Skip to main content
Premium Trial:

Request an Annual Quote

Australia's Avoca Retains Spot as Fastest Life Science Supercomputer

Premium

This article has been updated to include one more life science system from the Top500 list — University of Chicago's Beagle.

According to the most recent version of the Top500 list released this week, "Avoca," the 65,536-core IBM BlueGene/Q supercomputer owned by Australia's Victorian Life Sciences Computation Initiative, remains the fastest life science supercomputer in the world, a position it has held since last June (BI 11/30/2012).

The system, which clocked in at 715.6 teraflops — up from 690.2 teraflops last year — has dipped slightly in the Top500 overall ranking. It's now No. 39 on the list of the world's fastest supercomputers, compared to the No. 33 spot it held in the November version of the twice-yearly ranking.

Three other life science systems are listed in current rankings. A 17,856-core, 125.8-teraflop Cray system named Beagle at the University of Chicago's Computation Institute, which is listed at No. 331 down from No. 208 in the last list; the 16,128-core, 100.6-teraflop Shirokane2 system at the University of Tokyo's Human Genome Center, which dropped to the No. 468 spot from No. 301; and Chinook, a 97.1-teraflop, 18,176-core HP cluster at Pacific Northwest National Laboratory’s Environmental Molecular Sciences Laboratory, which fell to No. 492 in the current list from No. 313 in November.

Two other systems that were on the list six months ago — a 9,498-core, 89.8 teraflop Rackable cluster at the Polish Academy of Science's Institute of Bioorganic Chemistry; and an 82.9-teraflop, 5,616-core HP system at Japan's National Institute of Genetics —did not meet the 96.6 Tflop/s entry requirement for the current version of the list.

(see Table 1, below, for details of the life science systems on the list).

Supercomputing Trends

China's Tianhe-2, or Milky Way-2, is the fastest computer on the 41st edition of the Top500 list. The supercomputer, which was developed by China's National University of Defense Technology, achieved 33.86 petaflops on the Linpack benchmark used to assess the performance of the Top500 systems. It takes over the top spot from Titan, a Cray XK& system installed at the US Department of Energy's Oak Ridge National Laboratory.

Tianhe-2, which will be deployed at the National Supercomputer Center in Guangzho, China, by the end of the year, has 16,000 nodes, each with two Intel Xeon IvyBridge processors and three Xeon Phi processors for a combined total of 3.12 million computing cores.

A total of 54 systems on the Top500 list used some sort of accelerator technology, down from 62 in November. The majority of these — 39 in total — use Nvida chips, three use ATI Radeon, and 11 systems use Intel MIC technology.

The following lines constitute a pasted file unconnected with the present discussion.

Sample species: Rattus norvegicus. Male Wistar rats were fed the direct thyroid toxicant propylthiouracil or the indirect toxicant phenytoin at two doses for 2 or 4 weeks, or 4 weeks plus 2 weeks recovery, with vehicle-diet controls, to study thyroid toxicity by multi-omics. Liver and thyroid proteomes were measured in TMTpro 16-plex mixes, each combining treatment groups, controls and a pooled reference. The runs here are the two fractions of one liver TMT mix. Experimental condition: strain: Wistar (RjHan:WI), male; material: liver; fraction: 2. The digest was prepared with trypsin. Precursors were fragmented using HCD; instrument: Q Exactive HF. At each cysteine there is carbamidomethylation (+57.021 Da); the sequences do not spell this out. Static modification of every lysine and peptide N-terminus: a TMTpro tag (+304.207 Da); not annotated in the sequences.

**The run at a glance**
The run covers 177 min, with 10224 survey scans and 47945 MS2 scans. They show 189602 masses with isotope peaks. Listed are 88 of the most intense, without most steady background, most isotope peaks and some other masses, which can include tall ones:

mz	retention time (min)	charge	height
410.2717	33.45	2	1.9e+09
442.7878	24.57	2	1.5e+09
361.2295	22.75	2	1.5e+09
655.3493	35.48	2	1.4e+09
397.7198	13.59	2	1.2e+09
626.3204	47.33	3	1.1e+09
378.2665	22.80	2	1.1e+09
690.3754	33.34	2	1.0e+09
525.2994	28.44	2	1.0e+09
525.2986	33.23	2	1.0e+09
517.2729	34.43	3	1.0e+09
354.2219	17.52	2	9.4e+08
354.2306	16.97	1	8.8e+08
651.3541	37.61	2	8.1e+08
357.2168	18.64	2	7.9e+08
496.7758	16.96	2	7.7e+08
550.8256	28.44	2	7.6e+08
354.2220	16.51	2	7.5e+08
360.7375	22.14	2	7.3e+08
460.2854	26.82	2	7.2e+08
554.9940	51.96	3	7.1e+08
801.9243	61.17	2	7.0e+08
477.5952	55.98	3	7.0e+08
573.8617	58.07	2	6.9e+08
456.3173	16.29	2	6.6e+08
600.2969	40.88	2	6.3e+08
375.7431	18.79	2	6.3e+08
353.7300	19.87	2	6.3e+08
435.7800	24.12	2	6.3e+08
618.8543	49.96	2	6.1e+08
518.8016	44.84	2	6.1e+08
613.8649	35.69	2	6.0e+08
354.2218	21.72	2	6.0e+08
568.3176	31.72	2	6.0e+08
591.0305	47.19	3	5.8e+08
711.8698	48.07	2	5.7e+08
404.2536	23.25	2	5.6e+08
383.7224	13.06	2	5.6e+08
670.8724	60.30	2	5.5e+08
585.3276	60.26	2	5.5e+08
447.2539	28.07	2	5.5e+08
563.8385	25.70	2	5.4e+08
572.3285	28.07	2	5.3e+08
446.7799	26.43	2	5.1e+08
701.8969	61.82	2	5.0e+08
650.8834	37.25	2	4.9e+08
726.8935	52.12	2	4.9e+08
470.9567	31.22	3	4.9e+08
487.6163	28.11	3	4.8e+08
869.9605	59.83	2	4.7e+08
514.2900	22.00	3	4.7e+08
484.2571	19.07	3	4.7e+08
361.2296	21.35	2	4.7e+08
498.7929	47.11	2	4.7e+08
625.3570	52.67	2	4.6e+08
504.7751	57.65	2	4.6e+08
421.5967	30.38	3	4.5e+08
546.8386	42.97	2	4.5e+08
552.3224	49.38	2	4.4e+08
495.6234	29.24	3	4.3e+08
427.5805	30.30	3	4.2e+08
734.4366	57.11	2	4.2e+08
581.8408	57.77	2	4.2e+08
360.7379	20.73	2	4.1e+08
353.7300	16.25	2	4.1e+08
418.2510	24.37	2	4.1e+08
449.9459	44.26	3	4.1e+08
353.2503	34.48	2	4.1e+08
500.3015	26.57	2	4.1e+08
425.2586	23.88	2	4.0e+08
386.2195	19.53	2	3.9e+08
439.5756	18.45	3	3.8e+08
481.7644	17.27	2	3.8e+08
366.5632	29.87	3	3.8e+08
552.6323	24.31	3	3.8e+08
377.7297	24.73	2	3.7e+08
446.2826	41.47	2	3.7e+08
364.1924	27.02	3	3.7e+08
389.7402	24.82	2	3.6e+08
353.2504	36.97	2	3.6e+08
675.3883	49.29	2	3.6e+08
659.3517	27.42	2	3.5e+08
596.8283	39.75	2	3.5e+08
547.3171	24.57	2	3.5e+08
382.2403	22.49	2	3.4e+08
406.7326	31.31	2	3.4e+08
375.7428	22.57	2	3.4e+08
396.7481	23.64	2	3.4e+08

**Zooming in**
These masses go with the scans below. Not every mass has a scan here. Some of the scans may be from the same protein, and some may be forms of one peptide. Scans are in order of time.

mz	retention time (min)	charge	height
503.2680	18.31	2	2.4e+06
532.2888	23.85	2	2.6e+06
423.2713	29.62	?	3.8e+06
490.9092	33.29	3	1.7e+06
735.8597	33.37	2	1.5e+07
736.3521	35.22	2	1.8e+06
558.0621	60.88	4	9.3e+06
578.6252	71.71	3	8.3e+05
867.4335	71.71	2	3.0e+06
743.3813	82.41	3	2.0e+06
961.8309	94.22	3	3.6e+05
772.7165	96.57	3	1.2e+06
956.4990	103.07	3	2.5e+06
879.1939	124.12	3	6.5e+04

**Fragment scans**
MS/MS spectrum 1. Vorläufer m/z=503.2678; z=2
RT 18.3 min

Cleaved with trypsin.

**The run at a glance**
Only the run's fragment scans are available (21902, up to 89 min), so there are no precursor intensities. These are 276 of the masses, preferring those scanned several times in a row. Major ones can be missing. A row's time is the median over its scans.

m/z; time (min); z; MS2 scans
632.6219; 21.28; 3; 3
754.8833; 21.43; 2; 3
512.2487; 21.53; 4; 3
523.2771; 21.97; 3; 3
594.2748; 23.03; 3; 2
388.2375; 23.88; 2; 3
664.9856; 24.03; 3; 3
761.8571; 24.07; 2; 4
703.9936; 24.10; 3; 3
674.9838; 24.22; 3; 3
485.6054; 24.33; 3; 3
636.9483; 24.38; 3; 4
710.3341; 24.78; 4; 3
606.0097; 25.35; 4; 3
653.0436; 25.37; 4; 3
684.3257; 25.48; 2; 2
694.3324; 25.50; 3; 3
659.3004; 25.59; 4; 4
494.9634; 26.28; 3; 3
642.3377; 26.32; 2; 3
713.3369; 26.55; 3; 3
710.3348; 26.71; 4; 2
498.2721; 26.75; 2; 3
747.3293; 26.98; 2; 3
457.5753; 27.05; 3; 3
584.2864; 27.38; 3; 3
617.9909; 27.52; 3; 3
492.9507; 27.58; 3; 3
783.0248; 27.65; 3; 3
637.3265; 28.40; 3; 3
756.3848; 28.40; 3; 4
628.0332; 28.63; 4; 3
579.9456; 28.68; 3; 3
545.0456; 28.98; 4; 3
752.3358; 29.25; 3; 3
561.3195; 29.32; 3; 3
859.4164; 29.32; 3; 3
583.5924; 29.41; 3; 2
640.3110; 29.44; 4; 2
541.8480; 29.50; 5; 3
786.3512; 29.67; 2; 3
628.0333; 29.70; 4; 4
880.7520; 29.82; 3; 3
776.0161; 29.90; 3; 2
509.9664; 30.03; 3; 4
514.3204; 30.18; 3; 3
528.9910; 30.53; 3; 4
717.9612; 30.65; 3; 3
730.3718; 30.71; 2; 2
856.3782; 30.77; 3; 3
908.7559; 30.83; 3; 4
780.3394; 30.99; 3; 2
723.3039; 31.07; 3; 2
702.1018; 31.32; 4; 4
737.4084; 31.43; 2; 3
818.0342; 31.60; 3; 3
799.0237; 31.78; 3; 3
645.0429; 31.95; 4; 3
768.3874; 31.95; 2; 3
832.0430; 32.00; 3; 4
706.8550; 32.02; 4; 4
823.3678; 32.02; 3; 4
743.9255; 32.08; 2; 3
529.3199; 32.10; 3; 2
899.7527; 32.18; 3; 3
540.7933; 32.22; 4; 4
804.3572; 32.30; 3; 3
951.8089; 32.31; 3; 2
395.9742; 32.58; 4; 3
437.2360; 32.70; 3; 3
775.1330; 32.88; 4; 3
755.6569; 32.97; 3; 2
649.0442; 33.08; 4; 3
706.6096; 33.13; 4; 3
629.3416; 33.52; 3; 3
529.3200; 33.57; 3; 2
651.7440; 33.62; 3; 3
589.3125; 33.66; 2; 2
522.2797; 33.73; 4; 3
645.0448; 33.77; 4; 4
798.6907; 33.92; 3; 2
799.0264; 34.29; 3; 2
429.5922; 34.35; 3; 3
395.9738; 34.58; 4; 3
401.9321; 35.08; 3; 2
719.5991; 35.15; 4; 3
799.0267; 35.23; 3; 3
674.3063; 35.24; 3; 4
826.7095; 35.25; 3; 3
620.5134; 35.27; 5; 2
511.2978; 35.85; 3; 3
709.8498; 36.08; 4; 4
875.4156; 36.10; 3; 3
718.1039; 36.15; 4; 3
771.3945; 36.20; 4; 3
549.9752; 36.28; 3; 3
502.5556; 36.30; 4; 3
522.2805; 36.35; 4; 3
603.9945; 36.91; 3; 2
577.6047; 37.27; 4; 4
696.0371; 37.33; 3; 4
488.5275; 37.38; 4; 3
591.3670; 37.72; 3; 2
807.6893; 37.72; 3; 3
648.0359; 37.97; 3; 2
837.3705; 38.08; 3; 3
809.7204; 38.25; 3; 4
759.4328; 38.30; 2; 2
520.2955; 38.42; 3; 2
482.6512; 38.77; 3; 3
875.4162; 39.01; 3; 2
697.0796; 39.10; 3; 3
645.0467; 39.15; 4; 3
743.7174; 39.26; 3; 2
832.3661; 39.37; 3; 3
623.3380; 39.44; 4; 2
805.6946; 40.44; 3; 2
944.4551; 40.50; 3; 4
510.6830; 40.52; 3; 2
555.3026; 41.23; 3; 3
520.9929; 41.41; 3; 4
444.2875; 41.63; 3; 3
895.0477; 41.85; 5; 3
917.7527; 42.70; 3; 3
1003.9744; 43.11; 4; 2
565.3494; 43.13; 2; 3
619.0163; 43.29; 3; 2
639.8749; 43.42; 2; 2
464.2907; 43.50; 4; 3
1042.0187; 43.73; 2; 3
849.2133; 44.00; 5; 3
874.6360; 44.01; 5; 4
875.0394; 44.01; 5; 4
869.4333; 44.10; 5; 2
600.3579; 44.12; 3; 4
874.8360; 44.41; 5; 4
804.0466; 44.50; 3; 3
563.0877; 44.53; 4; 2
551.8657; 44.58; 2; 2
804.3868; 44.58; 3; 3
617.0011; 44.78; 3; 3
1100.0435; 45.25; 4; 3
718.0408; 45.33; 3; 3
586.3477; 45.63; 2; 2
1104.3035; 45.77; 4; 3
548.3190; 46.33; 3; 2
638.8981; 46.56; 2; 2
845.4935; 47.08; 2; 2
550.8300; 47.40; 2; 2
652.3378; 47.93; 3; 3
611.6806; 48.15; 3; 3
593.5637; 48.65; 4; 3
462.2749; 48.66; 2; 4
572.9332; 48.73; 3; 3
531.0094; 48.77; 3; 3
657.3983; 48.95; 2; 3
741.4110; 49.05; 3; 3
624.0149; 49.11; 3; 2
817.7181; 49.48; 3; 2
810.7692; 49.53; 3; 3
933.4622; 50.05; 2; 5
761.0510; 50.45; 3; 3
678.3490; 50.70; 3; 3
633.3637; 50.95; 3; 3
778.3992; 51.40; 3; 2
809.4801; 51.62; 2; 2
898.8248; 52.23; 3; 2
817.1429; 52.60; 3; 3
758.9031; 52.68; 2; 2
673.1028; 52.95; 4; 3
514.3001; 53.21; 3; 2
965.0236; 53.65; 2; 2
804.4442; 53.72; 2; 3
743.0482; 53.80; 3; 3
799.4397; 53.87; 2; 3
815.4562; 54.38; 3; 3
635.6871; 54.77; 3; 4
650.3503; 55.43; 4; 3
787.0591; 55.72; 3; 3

Furthermore, systems with multi-core processors continue to dominate the list, with 88 percent of systems in the current list using processors with six or more cores and 67 percent using processors with eight or more cores.

Intel continues to provide the most processors for high-performance computing. Intel chips are installed in 403, or about 80 percent, of Top500 systems. That figure is slightly up from 76 percent of systems six months ago.

Meanwhile, HP has overtaken IBM in terms of most systems ranked in the current version of the list. HP claims 188 systems (38 percent) compared to 146 six months ago while IBM has 160 systems (32 percent) compared to 193 systems (38.6 percent) in November. Cray is third with 10 percent of the systems.

(see Table 2, below, for details of manufacturer rankings).

The complete Top500 ranking is available here.

Table_1_June 2013.jpg

Table_2_June 2013.jpg

Filed under

The Scan

Study Finds Few FDA Post-Market Regulatory Actions Backed by Research, Public Assessments

A Yale University-led team examines in The BMJ safety signals from the US FDA Adverse Event Reporting System and whether they led to regulatory action.

Duke University Team Develops Programmable RNA Tool for Cell Editing

Researchers have developed an RNA-based editing tool that can target specific cells, as they describe in Nature.

Novel Gene Editing Approach for Treating Cystic Fibrosis

Researchers in Science Advances report on their development of a non-nuclease-based gene editing approach they hope to apply to treat cystic fibrosis.

Study Tracks Responses in Patients Pursuing Polygenic Risk Score Profiling

Using interviews, researchers in the European Journal of Human Genetics qualitatively assess individuals' motivations for, and experiences with, direct-to-consumer polygenic risk score testing.